Elk are reproducing like rabbits in southern Alberta, and ranchers say it's causing major problems.
In the late 1990s, the Canadian military brought in 220 elk, promising ranchers the herd would top off at 800. Today, the herd has grown to between 5,000 and 6,000 elk.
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The move came after the Candian Forces Base Suffield removed wild horses from the area, concerned about the damage they were causing. The military assumed elk would be a better fit for the ecosystem.
'I would rather have 7,000 gophers than 7,000 elk, because those elk do a lot more damage.' - Southern Alberta rancher Jeff Lewandoski
But the animals aren't staying on the base.
"They tear the fence down as they come in," says Jeff Lewandoski.
The third-generation rancher, who lives near Jenner, Alta., says he typically sees 45 elk on his property each day. The hamlet is about a 40-minute drive north of the base.
"I spend 20 to 25 per cent of my time dealing with the elk problem. Dealing with hunters, dealing with fences, dealing with crop damage and it's definitely consuming."
Lewandoski says the elk have developed a liking for his crops, especially his oats.
"That's just like candy to them," he says.
"I would rather have 7,000 gophers than 7,000 elk, because those elk do a lot more damage."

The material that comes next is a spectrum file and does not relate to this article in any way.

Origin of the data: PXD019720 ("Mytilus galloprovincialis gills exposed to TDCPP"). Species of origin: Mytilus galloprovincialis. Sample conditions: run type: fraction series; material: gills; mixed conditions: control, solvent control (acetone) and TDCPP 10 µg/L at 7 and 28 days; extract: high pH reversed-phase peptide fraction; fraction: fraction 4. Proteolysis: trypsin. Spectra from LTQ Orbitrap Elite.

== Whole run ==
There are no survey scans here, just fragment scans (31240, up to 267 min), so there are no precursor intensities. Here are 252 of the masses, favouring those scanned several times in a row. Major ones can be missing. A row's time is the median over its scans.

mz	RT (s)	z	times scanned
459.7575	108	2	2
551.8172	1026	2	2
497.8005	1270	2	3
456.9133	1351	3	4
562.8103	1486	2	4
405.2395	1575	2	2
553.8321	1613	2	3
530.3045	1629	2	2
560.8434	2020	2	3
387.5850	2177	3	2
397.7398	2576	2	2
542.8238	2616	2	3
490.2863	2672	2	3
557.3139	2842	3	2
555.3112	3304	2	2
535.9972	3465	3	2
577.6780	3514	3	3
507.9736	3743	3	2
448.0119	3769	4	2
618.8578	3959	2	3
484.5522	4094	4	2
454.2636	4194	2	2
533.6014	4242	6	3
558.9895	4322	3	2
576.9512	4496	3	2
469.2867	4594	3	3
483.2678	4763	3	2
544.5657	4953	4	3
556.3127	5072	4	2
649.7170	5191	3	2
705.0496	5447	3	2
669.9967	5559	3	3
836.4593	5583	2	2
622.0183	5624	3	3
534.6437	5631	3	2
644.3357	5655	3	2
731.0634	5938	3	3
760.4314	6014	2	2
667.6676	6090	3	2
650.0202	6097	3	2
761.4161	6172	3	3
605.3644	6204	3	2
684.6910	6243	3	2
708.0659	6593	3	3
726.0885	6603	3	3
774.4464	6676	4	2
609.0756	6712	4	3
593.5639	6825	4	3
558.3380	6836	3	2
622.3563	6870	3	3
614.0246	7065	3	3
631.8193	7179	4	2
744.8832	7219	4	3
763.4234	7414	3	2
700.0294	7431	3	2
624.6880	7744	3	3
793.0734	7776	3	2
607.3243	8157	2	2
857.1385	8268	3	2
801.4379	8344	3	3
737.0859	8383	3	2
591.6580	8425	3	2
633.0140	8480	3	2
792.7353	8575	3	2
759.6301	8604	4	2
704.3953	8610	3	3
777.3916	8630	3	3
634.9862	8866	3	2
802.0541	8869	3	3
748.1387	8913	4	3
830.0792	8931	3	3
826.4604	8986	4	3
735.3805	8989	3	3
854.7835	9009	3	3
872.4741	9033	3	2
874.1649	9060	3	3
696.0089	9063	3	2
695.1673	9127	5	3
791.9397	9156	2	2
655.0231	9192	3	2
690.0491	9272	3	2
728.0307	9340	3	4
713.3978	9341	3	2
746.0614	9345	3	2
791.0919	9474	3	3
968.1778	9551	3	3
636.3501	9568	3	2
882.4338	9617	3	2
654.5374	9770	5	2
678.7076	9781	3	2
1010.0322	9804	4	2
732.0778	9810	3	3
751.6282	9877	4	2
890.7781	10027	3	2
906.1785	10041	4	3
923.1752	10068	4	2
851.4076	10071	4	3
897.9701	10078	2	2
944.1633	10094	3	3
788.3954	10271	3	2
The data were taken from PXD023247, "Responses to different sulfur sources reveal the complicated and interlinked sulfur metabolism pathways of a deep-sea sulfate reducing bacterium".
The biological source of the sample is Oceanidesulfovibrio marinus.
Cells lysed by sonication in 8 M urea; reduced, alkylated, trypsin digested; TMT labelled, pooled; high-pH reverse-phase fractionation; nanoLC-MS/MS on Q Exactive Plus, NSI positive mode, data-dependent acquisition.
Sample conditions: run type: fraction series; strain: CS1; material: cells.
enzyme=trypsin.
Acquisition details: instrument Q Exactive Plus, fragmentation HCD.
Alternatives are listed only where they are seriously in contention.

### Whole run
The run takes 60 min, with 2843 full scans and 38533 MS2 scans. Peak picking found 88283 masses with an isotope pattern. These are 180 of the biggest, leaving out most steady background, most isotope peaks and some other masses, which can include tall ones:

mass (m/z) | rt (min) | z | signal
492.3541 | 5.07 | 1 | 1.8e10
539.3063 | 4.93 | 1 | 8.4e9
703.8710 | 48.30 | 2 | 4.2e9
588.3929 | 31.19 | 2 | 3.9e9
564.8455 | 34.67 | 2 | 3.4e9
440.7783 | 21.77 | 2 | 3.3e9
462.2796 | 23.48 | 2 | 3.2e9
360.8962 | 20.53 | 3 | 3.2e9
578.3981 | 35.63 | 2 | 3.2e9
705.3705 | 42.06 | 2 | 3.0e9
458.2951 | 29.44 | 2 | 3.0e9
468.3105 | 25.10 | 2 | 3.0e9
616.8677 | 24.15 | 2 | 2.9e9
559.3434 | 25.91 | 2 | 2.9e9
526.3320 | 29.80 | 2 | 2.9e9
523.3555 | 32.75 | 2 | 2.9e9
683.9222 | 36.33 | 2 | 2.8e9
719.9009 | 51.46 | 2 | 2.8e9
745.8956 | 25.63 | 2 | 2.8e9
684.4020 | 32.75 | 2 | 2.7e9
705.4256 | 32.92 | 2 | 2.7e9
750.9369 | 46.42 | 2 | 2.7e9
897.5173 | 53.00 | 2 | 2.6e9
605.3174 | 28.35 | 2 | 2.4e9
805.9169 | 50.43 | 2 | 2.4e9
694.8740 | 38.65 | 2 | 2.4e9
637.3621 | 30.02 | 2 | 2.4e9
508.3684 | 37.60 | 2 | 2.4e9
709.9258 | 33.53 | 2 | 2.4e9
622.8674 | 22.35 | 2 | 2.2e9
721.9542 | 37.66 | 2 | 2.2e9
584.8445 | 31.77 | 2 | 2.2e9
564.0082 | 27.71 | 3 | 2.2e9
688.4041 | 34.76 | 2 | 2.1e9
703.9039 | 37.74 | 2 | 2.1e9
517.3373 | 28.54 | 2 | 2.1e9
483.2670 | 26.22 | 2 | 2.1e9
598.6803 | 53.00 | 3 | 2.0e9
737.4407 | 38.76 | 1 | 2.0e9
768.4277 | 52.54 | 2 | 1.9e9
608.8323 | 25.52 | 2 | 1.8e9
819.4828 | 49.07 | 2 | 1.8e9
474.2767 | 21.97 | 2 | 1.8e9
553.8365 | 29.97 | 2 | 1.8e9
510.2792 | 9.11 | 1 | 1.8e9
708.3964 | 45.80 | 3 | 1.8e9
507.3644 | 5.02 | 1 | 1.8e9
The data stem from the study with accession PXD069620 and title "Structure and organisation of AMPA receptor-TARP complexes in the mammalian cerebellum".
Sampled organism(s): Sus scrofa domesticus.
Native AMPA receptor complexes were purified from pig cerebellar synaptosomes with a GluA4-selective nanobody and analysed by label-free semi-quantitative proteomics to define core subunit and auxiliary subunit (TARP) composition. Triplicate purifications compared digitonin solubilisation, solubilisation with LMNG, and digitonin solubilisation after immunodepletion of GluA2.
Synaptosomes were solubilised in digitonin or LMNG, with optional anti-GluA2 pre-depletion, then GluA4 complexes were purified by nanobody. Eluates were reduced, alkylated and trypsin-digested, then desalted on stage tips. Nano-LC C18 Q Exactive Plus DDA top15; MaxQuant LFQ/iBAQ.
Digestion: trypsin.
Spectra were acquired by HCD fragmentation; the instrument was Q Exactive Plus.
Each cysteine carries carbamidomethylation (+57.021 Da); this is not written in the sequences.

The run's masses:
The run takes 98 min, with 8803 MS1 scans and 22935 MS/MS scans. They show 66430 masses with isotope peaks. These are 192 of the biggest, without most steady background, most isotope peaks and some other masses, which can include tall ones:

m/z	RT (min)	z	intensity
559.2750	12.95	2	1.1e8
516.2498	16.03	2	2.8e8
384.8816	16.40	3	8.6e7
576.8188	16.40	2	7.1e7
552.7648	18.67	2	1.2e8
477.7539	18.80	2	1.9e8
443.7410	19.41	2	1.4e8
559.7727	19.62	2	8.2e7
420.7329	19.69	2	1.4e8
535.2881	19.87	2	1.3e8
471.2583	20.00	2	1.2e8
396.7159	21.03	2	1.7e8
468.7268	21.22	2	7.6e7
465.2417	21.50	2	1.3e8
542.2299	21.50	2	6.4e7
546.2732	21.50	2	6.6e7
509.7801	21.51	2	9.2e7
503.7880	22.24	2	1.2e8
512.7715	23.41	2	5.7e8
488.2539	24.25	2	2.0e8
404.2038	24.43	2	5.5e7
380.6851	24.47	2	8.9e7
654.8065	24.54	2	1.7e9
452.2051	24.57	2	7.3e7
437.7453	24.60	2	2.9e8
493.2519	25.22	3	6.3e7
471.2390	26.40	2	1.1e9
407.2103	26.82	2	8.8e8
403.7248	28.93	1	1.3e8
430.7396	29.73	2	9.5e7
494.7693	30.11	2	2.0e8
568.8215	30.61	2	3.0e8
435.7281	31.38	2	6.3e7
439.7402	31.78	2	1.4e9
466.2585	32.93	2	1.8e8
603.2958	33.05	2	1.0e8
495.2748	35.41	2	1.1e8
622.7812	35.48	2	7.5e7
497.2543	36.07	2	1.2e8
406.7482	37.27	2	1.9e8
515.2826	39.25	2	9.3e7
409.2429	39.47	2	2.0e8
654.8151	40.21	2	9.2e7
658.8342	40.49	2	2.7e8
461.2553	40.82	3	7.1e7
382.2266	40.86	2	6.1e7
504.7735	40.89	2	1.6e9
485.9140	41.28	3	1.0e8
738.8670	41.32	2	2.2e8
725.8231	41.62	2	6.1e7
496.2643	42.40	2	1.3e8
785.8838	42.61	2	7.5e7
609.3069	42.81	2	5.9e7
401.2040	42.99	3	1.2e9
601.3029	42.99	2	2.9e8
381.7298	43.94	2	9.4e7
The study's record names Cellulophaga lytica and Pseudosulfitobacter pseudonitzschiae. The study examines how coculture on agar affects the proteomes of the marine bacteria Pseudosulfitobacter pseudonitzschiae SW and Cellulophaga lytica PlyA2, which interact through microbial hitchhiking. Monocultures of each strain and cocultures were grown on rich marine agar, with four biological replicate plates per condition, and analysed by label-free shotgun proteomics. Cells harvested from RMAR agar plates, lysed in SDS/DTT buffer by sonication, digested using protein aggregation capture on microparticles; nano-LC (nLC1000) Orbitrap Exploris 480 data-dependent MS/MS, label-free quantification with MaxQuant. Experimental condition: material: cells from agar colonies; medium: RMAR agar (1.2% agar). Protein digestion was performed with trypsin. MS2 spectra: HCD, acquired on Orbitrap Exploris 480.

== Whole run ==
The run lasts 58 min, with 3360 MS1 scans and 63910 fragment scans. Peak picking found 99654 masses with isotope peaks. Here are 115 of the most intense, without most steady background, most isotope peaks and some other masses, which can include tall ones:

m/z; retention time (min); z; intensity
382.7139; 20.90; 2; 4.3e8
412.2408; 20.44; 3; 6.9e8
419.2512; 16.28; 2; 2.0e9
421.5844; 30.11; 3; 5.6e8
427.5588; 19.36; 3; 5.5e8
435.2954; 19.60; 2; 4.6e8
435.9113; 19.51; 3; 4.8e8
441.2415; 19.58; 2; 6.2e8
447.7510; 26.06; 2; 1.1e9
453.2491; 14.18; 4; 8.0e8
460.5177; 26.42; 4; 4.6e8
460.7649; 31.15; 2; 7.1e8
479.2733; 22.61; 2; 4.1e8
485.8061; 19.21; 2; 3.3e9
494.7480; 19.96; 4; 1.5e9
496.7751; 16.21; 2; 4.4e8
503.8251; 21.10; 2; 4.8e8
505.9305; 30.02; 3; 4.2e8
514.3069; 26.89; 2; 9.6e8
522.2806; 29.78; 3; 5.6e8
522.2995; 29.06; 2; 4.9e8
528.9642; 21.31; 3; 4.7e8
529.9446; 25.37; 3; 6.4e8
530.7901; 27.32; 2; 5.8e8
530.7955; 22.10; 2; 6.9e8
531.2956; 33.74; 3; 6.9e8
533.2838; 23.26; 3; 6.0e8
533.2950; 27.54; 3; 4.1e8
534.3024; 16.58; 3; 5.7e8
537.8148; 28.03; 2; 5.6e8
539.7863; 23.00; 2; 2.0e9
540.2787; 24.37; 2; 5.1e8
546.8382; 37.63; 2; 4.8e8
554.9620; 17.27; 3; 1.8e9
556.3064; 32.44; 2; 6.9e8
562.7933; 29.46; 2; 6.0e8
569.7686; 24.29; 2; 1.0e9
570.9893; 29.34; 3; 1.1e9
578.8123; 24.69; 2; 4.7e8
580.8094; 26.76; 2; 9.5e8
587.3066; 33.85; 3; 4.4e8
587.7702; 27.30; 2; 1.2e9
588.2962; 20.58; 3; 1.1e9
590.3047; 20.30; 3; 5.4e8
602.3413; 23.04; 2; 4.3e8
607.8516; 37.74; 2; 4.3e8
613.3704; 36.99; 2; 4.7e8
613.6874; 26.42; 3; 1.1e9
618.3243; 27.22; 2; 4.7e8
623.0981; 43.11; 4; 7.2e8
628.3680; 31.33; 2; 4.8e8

Military admits elk are a problem
Other local ranchers have similar concerns to Lewandoski, and almost everyone feels the military has not done its job in controlling the elk population. Even the military admits the growth of the herd caught everyone by surprise.
"At the time there was an underestimation of how much these herds can grow," says Delaney Boyd, the base biologist at CFB Suffield.
"They didn't put a plan in place to manage the herd. And because we don't have the full compliment of predators and prey, we end up with an imbalance."
Boyd says there's confusion over who is responsible for the animals.
"We have to work with Alberta because we do not have the purview to go in and solve the problem ourselves."
Dale Eslinger, a retired senior wildlife biologist with the Alberta Government, was heavily involved with the elk introduction at CFB Suffiled since releases in 1997 and 1998.
Eslinger says the current overpopulation problem could have been predicted and he encouraged the base to control the herd from the start.
"I knew this situation would escalate into the kind of situation we have now, unless steps were taken very early on to develop a comprehensive management plan."
Eslinger says now the base faces a tough choice. It needs to decide on an acceptable size for the herd, and let hunters take care of the rest.
The hunt is on
For the second year in a row, CFB Suffield is allowing hunters onto the base to shoot elk.
The province has issued 300 tags this year for the hunt, which will last a total of three weeks.
But even the base biologist admits that's not enough.
"Say we're dealing with a herd of 5,000 animals. And if [that herd] is increasing at 20 to 25 per cent a year, we're going up by 1,000 animals every year," she says.
"We're only at the tip of the iceberg."
Now in the second week of a three week hunting season, 52 elk have been shot on the base.